• Kids who slept more between the ages of 3 and 5 had lower BMI at age 7 than their counterparts who slept less.
    • Kids who slept more between ages 3 and 5 were also less likely to be overweight at age 7 than their peers who slept less.
    • Because the researchers measured body composition (the body’s proportions of muscle, fat, and bone mass), they were able to determine that the lower BMI was due to less fat, not to an increase in muscle and bone mass.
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    Parents and caregivers can use the following strategies to help prevent childhood obesity and keep kids healthy:
    • Follow the advice of the American Academy of Pediatrics and limit media time for kids to no more than one to two hours of quality programming per day whether at home, school or child care.
    • Visit the child care centers to see if they serve healthier foods and drinks and limit TV and video time.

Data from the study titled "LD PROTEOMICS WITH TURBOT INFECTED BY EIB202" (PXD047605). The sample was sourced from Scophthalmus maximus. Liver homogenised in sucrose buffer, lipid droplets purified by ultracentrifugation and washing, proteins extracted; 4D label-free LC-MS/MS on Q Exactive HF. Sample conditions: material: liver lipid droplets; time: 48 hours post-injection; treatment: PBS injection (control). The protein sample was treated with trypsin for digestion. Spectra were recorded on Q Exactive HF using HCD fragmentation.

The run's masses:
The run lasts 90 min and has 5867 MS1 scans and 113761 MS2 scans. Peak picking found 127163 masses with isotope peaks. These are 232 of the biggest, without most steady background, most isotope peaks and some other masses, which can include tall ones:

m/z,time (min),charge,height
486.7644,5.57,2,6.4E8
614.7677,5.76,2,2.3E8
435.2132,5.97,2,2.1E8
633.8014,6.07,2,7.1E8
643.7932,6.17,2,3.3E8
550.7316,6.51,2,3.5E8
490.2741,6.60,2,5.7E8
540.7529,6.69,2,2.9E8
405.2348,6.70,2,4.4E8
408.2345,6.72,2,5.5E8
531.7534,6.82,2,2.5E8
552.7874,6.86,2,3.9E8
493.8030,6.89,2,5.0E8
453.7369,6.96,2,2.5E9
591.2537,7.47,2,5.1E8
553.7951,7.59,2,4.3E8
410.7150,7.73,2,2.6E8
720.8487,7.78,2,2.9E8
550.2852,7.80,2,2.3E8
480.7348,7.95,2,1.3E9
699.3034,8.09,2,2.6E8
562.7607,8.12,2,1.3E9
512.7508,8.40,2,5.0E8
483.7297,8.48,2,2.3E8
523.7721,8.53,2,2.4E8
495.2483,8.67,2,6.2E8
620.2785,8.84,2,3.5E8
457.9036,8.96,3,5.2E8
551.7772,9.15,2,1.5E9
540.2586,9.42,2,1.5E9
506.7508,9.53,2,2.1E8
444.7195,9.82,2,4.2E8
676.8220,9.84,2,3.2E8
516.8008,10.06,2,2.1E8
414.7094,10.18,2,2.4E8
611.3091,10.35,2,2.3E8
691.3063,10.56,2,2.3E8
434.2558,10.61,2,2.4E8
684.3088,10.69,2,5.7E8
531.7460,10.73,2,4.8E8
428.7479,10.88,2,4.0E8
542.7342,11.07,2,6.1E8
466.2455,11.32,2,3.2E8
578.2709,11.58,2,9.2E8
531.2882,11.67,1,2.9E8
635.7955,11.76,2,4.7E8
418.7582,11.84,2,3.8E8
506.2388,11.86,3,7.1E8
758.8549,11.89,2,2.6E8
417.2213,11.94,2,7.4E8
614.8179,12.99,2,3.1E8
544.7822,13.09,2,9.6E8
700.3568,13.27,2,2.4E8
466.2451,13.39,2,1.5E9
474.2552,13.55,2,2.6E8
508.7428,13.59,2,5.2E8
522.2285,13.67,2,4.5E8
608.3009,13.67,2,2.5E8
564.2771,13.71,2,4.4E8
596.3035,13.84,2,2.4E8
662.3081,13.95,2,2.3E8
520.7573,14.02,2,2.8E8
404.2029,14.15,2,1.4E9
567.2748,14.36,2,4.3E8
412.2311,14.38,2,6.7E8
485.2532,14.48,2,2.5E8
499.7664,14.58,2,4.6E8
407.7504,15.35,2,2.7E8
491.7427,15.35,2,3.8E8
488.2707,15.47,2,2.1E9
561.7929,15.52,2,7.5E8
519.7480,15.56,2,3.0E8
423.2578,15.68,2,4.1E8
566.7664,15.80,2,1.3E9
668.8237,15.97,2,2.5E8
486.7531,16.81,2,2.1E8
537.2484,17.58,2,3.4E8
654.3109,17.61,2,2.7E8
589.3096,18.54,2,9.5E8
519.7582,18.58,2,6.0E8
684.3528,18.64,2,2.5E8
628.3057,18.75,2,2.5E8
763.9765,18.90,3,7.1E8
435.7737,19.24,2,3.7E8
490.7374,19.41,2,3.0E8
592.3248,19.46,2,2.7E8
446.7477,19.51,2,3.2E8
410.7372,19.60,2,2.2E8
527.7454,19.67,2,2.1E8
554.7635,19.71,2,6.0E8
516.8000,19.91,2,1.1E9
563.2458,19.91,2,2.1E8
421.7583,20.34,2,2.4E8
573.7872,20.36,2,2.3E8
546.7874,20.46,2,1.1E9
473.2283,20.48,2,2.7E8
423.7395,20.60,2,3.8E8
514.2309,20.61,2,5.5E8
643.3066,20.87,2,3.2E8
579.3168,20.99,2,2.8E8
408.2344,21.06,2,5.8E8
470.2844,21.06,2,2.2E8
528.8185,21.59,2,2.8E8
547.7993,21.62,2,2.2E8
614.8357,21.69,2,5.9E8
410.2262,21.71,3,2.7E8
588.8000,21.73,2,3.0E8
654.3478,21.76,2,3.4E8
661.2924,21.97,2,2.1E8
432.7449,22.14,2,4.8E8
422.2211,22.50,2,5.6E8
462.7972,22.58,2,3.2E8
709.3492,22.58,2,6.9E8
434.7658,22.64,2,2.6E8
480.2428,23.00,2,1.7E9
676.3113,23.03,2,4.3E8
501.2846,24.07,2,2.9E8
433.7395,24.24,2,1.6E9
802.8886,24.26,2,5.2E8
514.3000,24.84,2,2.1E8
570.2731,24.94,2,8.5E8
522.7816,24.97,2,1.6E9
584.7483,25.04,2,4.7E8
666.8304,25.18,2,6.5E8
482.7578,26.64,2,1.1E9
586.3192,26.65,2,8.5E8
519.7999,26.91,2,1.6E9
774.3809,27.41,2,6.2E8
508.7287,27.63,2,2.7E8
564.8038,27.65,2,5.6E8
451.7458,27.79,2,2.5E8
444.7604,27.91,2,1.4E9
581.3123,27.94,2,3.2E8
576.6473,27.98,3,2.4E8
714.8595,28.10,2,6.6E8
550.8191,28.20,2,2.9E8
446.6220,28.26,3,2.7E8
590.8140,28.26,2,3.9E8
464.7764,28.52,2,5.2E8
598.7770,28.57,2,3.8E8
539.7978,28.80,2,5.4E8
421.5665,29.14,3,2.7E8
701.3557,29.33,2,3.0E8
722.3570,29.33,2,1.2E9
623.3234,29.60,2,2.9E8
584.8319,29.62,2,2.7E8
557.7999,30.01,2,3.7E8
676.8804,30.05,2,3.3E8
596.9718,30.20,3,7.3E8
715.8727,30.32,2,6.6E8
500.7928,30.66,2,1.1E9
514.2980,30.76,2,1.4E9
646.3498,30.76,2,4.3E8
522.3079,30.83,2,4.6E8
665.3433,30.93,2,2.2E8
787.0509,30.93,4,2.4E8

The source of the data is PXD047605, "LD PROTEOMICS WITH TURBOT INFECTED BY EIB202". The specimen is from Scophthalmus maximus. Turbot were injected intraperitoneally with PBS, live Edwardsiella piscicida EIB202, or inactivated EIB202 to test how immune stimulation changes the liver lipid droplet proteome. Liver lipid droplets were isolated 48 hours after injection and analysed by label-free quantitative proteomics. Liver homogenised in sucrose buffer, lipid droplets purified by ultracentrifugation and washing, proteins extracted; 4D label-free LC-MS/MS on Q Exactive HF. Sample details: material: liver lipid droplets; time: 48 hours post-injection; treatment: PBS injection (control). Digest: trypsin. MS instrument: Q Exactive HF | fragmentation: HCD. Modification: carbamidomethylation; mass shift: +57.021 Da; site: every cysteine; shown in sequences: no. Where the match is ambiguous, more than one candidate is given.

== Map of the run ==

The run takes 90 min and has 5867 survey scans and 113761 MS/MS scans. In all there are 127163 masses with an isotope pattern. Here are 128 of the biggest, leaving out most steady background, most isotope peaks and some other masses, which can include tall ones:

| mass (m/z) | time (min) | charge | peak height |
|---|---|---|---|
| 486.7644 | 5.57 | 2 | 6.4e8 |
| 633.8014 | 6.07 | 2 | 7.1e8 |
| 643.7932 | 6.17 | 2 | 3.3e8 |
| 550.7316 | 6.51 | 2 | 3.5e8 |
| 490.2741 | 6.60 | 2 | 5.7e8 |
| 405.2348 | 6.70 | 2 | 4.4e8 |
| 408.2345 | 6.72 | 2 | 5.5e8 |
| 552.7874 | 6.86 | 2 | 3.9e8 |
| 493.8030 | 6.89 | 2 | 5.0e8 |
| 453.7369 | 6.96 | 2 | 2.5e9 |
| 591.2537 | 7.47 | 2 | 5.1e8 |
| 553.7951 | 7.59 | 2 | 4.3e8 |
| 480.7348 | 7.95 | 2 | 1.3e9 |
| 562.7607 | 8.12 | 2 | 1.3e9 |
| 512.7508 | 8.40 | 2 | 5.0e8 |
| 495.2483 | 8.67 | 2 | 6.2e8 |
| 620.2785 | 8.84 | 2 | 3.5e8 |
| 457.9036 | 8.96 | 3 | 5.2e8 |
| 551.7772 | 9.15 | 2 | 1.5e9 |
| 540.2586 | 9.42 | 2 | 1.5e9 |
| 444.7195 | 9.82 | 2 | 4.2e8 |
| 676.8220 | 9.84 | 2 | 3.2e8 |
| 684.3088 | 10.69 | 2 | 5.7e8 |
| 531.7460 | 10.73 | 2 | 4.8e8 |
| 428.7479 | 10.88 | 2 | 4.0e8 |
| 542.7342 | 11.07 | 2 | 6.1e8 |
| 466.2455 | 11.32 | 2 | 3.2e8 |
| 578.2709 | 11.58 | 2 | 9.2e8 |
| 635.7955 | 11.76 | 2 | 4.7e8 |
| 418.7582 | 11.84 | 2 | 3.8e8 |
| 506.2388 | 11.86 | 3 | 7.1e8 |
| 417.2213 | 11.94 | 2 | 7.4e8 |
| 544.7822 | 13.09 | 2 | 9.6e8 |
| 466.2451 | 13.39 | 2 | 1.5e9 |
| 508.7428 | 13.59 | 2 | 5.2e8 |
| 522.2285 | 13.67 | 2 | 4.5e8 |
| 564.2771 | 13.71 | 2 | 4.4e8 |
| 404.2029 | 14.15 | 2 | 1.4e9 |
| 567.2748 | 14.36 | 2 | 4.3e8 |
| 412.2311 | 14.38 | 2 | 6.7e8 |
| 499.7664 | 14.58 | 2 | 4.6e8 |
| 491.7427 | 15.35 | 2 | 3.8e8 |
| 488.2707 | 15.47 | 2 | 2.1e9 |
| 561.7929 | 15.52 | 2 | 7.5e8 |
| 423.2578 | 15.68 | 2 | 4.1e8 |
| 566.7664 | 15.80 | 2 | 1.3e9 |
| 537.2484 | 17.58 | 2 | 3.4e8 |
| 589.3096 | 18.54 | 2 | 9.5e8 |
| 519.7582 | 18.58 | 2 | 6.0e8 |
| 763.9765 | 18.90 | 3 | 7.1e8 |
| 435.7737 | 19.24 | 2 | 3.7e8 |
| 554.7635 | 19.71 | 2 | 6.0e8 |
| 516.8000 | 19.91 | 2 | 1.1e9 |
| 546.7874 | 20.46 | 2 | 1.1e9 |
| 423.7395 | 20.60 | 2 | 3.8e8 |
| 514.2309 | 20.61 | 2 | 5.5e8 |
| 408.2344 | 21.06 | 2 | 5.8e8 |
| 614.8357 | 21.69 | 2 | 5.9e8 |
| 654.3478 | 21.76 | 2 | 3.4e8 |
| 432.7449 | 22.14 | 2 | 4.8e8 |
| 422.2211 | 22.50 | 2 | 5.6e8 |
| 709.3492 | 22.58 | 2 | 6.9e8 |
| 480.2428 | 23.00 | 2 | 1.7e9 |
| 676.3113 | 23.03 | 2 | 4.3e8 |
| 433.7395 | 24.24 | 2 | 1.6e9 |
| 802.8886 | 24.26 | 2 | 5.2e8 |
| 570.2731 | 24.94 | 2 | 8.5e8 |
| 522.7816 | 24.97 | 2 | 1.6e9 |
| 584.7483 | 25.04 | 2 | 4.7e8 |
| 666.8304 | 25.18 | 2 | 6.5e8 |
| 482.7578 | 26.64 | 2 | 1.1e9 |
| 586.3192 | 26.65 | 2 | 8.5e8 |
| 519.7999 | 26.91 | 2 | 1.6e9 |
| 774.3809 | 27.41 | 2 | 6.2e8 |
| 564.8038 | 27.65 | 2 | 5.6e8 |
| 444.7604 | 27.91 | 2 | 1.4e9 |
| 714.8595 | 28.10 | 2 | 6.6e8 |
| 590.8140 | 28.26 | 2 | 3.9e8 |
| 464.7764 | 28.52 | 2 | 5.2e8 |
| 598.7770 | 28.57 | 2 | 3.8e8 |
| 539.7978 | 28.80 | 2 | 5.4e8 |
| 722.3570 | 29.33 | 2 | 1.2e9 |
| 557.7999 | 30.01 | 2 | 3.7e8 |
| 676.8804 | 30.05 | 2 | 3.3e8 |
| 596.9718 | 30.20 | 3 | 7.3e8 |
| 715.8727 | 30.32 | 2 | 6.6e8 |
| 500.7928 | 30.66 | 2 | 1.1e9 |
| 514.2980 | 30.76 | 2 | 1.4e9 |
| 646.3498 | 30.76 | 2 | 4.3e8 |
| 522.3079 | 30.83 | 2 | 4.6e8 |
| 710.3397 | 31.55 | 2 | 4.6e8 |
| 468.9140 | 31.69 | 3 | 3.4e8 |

• Work with schools to limit foods and drinks with added sugars, fat and salt that can be purchased outside the school lunch program.
    • Provide plenty of fruits and vegetables, limit foods high in fat and sugars and prepare healthier foods at family meals.
    • Serve your family water instead of drinks with added sugars.
    • Make sure your child gets physical activity each day.
    The presence of the CDC logo and CDC content on this page should not be construed to imply endorsement by the US Government of any commercial products or services, or to replace the advice of a medical professional. The mark “CDC” is licensed under authority of the PHS.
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    Nutrition and Kids: Exercises for Children
    Dr. Rick Kellerman offers a variety of daily exercises to help parents keep their children healthy and avoid obesity.